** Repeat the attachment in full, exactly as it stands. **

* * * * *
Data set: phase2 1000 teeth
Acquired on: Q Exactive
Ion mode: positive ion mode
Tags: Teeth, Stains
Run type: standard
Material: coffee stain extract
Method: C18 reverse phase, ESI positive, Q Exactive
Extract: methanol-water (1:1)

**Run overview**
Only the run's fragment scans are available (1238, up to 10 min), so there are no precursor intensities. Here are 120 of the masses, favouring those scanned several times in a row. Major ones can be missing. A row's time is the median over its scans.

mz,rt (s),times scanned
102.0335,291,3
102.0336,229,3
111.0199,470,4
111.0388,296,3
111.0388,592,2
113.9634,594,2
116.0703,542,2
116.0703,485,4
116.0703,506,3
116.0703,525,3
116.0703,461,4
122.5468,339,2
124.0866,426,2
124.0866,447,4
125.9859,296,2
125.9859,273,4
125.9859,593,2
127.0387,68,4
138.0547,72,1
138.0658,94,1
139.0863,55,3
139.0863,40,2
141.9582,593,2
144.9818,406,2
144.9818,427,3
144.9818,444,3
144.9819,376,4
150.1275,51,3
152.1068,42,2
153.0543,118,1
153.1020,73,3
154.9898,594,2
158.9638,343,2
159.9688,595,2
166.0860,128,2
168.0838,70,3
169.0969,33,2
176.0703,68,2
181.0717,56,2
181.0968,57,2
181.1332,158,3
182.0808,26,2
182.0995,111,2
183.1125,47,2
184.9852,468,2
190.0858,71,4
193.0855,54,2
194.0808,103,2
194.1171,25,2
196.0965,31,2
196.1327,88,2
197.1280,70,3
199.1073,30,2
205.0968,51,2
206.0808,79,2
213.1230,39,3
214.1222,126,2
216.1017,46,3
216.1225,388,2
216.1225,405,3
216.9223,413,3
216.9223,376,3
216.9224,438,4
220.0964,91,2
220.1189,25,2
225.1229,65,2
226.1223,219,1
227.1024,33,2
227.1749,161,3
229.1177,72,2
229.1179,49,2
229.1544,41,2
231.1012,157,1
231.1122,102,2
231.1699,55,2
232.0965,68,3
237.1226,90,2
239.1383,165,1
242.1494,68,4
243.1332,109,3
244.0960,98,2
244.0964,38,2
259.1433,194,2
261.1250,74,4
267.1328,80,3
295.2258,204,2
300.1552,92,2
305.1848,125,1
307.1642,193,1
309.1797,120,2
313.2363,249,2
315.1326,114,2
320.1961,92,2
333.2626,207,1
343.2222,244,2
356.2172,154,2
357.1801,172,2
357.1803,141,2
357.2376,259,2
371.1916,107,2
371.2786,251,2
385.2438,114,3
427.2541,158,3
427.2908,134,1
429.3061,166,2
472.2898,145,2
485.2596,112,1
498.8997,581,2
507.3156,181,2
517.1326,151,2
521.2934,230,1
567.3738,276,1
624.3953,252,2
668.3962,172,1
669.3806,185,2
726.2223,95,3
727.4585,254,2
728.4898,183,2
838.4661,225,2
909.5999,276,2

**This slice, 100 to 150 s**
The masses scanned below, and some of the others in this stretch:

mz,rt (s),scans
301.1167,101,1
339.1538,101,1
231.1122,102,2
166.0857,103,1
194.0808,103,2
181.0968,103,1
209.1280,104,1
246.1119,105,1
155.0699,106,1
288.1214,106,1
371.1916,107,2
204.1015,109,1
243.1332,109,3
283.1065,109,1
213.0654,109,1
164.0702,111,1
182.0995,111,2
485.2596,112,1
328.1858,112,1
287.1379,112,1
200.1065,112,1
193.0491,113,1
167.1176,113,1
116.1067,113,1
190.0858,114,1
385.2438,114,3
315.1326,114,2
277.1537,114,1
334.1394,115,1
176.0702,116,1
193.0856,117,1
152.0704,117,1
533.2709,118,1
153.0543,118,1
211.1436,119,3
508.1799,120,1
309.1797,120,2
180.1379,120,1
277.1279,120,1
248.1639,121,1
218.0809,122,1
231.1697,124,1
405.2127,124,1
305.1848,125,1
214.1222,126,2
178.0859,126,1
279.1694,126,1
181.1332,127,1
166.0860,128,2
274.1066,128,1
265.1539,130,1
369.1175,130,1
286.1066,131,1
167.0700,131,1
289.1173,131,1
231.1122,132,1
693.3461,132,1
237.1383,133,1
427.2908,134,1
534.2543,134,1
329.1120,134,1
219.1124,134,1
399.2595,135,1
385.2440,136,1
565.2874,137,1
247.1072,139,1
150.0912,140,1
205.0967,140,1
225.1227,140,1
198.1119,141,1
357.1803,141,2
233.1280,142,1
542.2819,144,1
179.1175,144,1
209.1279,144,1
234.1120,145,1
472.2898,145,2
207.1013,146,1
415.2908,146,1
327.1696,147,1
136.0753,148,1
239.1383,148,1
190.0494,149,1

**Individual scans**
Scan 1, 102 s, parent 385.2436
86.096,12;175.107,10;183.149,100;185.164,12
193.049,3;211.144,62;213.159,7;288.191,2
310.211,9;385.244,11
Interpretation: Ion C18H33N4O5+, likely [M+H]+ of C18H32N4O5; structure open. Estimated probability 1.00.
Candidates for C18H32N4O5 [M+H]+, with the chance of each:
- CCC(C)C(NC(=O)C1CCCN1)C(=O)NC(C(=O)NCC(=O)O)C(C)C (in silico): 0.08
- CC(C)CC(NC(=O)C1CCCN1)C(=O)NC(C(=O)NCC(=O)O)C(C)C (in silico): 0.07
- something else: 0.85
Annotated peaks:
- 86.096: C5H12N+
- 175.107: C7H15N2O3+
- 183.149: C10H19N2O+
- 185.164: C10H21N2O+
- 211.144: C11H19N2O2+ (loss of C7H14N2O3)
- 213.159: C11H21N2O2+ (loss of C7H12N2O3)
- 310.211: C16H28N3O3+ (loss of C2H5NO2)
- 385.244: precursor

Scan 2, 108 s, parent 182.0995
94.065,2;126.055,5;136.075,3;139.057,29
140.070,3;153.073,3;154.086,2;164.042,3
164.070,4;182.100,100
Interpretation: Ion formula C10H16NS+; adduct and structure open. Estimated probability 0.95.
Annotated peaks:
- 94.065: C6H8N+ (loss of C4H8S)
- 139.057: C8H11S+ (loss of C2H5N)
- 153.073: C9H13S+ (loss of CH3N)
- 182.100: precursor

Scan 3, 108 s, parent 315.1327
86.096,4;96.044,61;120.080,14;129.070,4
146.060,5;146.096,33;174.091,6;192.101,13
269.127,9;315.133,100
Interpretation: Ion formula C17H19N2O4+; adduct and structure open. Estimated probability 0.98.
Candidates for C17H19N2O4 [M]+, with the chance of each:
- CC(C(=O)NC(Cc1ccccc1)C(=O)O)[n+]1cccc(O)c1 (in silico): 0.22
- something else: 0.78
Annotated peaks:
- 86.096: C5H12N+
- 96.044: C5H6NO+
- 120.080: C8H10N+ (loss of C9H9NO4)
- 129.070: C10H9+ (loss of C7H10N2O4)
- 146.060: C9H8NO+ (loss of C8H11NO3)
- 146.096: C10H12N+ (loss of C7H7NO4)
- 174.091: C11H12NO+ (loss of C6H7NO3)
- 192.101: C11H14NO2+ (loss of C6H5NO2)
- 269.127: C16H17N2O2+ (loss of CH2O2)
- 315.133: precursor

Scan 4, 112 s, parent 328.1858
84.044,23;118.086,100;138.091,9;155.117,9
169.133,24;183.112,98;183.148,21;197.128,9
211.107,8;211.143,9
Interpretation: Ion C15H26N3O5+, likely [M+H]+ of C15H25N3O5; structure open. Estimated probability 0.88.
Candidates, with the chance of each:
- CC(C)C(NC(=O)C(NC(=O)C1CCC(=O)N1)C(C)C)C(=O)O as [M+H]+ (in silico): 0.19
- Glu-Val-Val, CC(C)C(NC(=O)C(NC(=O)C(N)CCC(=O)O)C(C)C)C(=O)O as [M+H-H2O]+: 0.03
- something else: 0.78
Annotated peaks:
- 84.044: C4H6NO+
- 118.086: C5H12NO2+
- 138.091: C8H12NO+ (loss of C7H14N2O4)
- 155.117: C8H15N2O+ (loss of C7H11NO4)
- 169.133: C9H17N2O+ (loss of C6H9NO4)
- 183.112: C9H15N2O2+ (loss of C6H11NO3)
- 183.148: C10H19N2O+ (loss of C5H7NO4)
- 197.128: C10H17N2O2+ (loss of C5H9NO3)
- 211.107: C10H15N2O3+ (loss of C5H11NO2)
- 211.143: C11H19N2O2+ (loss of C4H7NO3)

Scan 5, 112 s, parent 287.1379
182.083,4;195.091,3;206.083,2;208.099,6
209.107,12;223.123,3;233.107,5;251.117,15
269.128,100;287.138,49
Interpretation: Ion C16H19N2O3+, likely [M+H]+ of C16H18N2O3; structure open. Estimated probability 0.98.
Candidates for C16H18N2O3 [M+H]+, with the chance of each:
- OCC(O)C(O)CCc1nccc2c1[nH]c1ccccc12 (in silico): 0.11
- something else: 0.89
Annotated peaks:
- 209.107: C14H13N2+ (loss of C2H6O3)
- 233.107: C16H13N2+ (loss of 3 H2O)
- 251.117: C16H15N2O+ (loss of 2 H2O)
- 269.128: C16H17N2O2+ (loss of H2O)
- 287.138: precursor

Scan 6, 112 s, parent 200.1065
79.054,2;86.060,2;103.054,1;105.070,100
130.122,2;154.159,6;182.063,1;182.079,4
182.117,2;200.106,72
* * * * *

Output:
Data set: phase2 1000 teeth
Acquired on: Q Exactive
Ion mode: positive ion mode
Tags: Teeth, Stains
Run type: standard
Material: coffee stain extract
Method: C18 reverse phase, ESI positive, Q Exactive
Extract: methanol-water (1:1)

**Run overview**
Only the run's fragment scans are available (1238, up to 10 min), so there are no precursor intensities. Here are 120 of the masses, favouring those scanned several times in a row. Major ones can be missing. A row's time is the median over its scans.

mz,rt (s),times scanned
102.0335,291,3
102.0336,229,3
111.0199,470,4
111.0388,296,3
111.0388,592,2
113.9634,594,2
116.0703,542,2
116.0703,485,4
116.0703,506,3
116.0703,525,3
116.0703,461,4
122.5468,339,2
124.0866,426,2
124.0866,447,4
125.9859,296,2
125.9859,273,4
125.9859,593,2
127.0387,68,4
138.0547,72,1
138.0658,94,1
139.0863,55,3
139.0863,40,2
141.9582,593,2
144.9818,406,2
144.9818,427,3
144.9818,444,3
144.9819,376,4
150.1275,51,3
152.1068,42,2
153.0543,118,1
153.1020,73,3
154.9898,594,2
158.9638,343,2
159.9688,595,2
166.0860,128,2
168.0838,70,3
169.0969,33,2
176.0703,68,2
181.0717,56,2
181.0968,57,2
181.1332,158,3
182.0808,26,2
182.0995,111,2
183.1125,47,2
184.9852,468,2
190.0858,71,4
193.0855,54,2
194.0808,103,2
194.1171,25,2
196.0965,31,2
196.1327,88,2
197.1280,70,3
199.1073,30,2
205.0968,51,2
206.0808,79,2
213.1230,39,3
214.1222,126,2
216.1017,46,3
216.1225,388,2
216.1225,405,3
216.9223,413,3
216.9223,376,3
216.9224,438,4
220.0964,91,2
220.1189,25,2
225.1229,65,2
226.1223,219,1
227.1024,33,2
227.1749,161,3
229.1177,72,2
229.1179,49,2
229.1544,41,2
231.1012,157,1
231.1122,102,2
231.1699,55,2
232.0965,68,3
237.1226,90,2
239.1383,165,1
242.1494,68,4
243.1332,109,3
244.0960,98,2
244.0964,38,2
259.1433,194,2
261.1250,74,4
267.1328,80,3
295.2258,204,2
300.1552,92,2
305.1848,125,1
307.1642,193,1
309.1797,120,2
313.2363,249,2
315.1326,114,2
320.1961,92,2
333.2626,207,1
343.2222,244,2
356.2172,154,2
357.1801,172,2
357.1803,141,2
357.2376,259,2
371.1916,107,2
371.2786,251,2
385.2438,114,3
427.2541,158,3
427.2908,134,1
429.3061,166,2
472.2898,145,2
485.2596,112,1
498.8997,581,2
507.3156,181,2
517.1326,151,2
521.2934,230,1
567.3738,276,1
624.3953,252,2
668.3962,172,1
669.3806,185,2
726.2223,95,3
727.4585,254,2
728.4898,183,2
838.4661,225,2
909.5999,276,2

**This slice, 100 to 150 s**
The masses scanned below, and some of the others in this stretch:

mz,rt (s),scans
301.1167,101,1
339.1538,101,1
231.1122,102,2
166.0857,103,1
194.0808,103,2
181.0968,103,1
209.1280,104,1
246.1119,105,1
155.0699,106,1
288.1214,106,1
371.1916,107,2
204.1015,109,1
243.1332,109,3
283.1065,109,1
213.0654,109,1
164.0702,111,1
182.0995,111,2
485.2596,112,1
328.1858,112,1
287.1379,112,1
200.1065,112,1
193.0491,113,1
167.1176,113,1
116.1067,113,1
190.0858,114,1
385.2438,114,3
315.1326,114,2
277.1537,114,1
334.1394,115,1
176.0702,116,1
193.0856,117,1
152.0704,117,1
533.2709,118,1
153.0543,118,1
211.1436,119,3
508.1799,120,1
309.1797,120,2
180.1379,120,1
277.1279,120,1
248.1639,121,1
218.0809,122,1
231.1697,124,1
405.2127,124,1
305.1848,125,1
214.1222,126,2
178.0859,126,1
279.1694,126,1
181.1332,127,1
166.0860,128,2
274.1066,128,1
265.1539,130,1
369.1175,130,1
286.1066,131,1
167.0700,131,1
289.1173,131,1
231.1122,132,1
693.3461,132,1
237.1383,133,1
427.2908,134,1
534.2543,134,1
329.1120,134,1
219.1124,134,1
399.2595,135,1
385.2440,136,1
565.2874,137,1
247.1072,139,1
150.0912,140,1
205.0967,140,1
225.1227,140,1
198.1119,141,1
357.1803,141,2
233.1280,142,1
542.2819,144,1
179.1175,144,1
209.1279,144,1
234.1120,145,1
472.2898,145,2
207.1013,146,1
415.2908,146,1
327.1696,147,1
136.0753,148,1
239.1383,148,1
190.0494,149,1

**Individual scans**
Scan 1, 102 s, parent 385.2436
86.096,12;175.107,10;183.149,100;185.164,12
193.049,3;211.144,62;213.159,7;288.191,2
310.211,9;385.244,11
Interpretation: Ion C18H33N4O5+, likely [M+H]+ of C18H32N4O5; structure open. Estimated probability 1.00.
Candidates for C18H32N4O5 [M+H]+, with the chance of each:
- CCC(C)C(NC(=O)C1CCCN1)C(=O)NC(C(=O)NCC(=O)O)C(C)C (in silico): 0.08
- CC(C)CC(NC(=O)C1CCCN1)C(=O)NC(C(=O)NCC(=O)O)C(C)C (in silico): 0.07
- something else: 0.85
Annotated peaks:
- 86.096: C5H12N+
- 175.107: C7H15N2O3+
- 183.149: C10H19N2O+
- 185.164: C10H21N2O+
- 211.144: C11H19N2O2+ (loss of C7H14N2O3)
- 213.159: C11H21N2O2+ (loss of C7H12N2O3)
- 310.211: C16H28N3O3+ (loss of C2H5NO2)
- 385.244: precursor

Scan 2, 108 s, parent 182.0995
94.065,2;126.055,5;136.075,3;139.057,29
140.070,3;153.073,3;154.086,2;164.042,3
164.070,4;182.100,100
Interpretation: Ion formula C10H16NS+; adduct and structure open. Estimated probability 0.95.
Annotated peaks:
- 94.065: C6H8N+ (loss of C4H8S)
- 139.057: C8H11S+ (loss of C2H5N)
- 153.073: C9H13S+ (loss of CH3N)
- 182.100: precursor

Scan 3, 108 s, parent 315.1327
86.096,4;96.044,61;120.080,14;129.070,4
146.060,5;146.096,33;174.091,6;192.101,13
269.127,9;315.133,100
Interpretation: Ion formula C17H19N2O4+; adduct and structure open. Estimated probability 0.98.
Candidates for C17H19N2O4 [M]+, with the chance of each:
- CC(C(=O)NC(Cc1ccccc1)C(=O)O)[n+]1cccc(O)c1 (in silico): 0.22
- something else: 0.78
Annotated peaks:
- 86.096: C5H12N+
- 96.044: C5H6NO+
- 120.080: C8H10N+ (loss of C9H9NO4)
- 129.070: C10H9+ (loss of C7H10N2O4)
- 146.060: C9H8NO+ (loss of C8H11NO3)
- 146.096: C10H12N+ (loss of C7H7NO4)
- 174.091: C11H12NO+ (loss of C6H7NO3)
- 192.101: C11H14NO2+ (loss of C6H5NO2)
- 269.127: C16H17N2O2+ (loss of CH2O2)
- 315.133: precursor

Scan 4, 112 s, parent 328.1858
84.044,23;118.086,100;138.091,9;155.117,9
169.133,24;183.112,98;183.148,21;197.128,9
211.107,8;211.143,9
Interpretation: Ion C15H26N3O5+, likely [M+H]+ of C15H25N3O5; structure open. Estimated probability 0.88.
Candidates, with the chance of each:
- CC(C)C(NC(=O)C(NC(=O)C1CCC(=O)N1)C(C)C)C(=O)O as [M+H]+ (in silico): 0.19
- Glu-Val-Val, CC(C)C(NC(=O)C(NC(=O)C(N)CCC(=O)O)C(C)C)C(=O)O as [M+H-H2O]+: 0.03
- something else: 0.78
Annotated peaks:
- 84.044: C4H6NO+
- 118.086: C5H12NO2+
- 138.091: C8H12NO+ (loss of C7H14N2O4)
- 155.117: C8H15N2O+ (loss of C7H11NO4)
- 169.133: C9H17N2O+ (loss of C6H9NO4)
- 183.112: C9H15N2O2+ (loss of C6H11NO3)
- 183.148: C10H19N2O+ (loss of C5H7NO4)
- 197.128: C10H17N2O2+ (loss of C5H9NO3)
- 211.107: C10H15N2O3+ (loss of C5H11NO2)
- 211.143: C11H19N2O2+ (loss of C4H7NO3)

Scan 5, 112 s, parent 287.1379
182.083,4;195.091,3;206.083,2;208.099,6
209.107,12;223.123,3;233.107,5;251.117,15
269.128,100;287.138,49
Interpretation: Ion C16H19N2O3+, likely [M+H]+ of C16H18N2O3; structure open. Estimated probability 0.98.
Candidates for C16H18N2O3 [M+H]+, with the chance of each:
- OCC(O)C(O)CCc1nccc2c1[nH]c1ccccc12 (in silico): 0.11
- something else: 0.89
Annotated peaks:
- 209.107: C14H13N2+ (loss of C2H6O3)
- 233.107: C16H13N2+ (loss of 3 H2O)
- 251.117: C16H15N2O+ (loss of 2 H2O)
- 269.128: C16H17N2O2+ (loss of H2O)
- 287.138: precursor

Scan 6, 112 s, parent 200.1065
79.054,2;86.060,2;103.054,1;105.070,100
130.122,2;154.159,6;182.063,1;182.079,4
182.117,2;200.106,72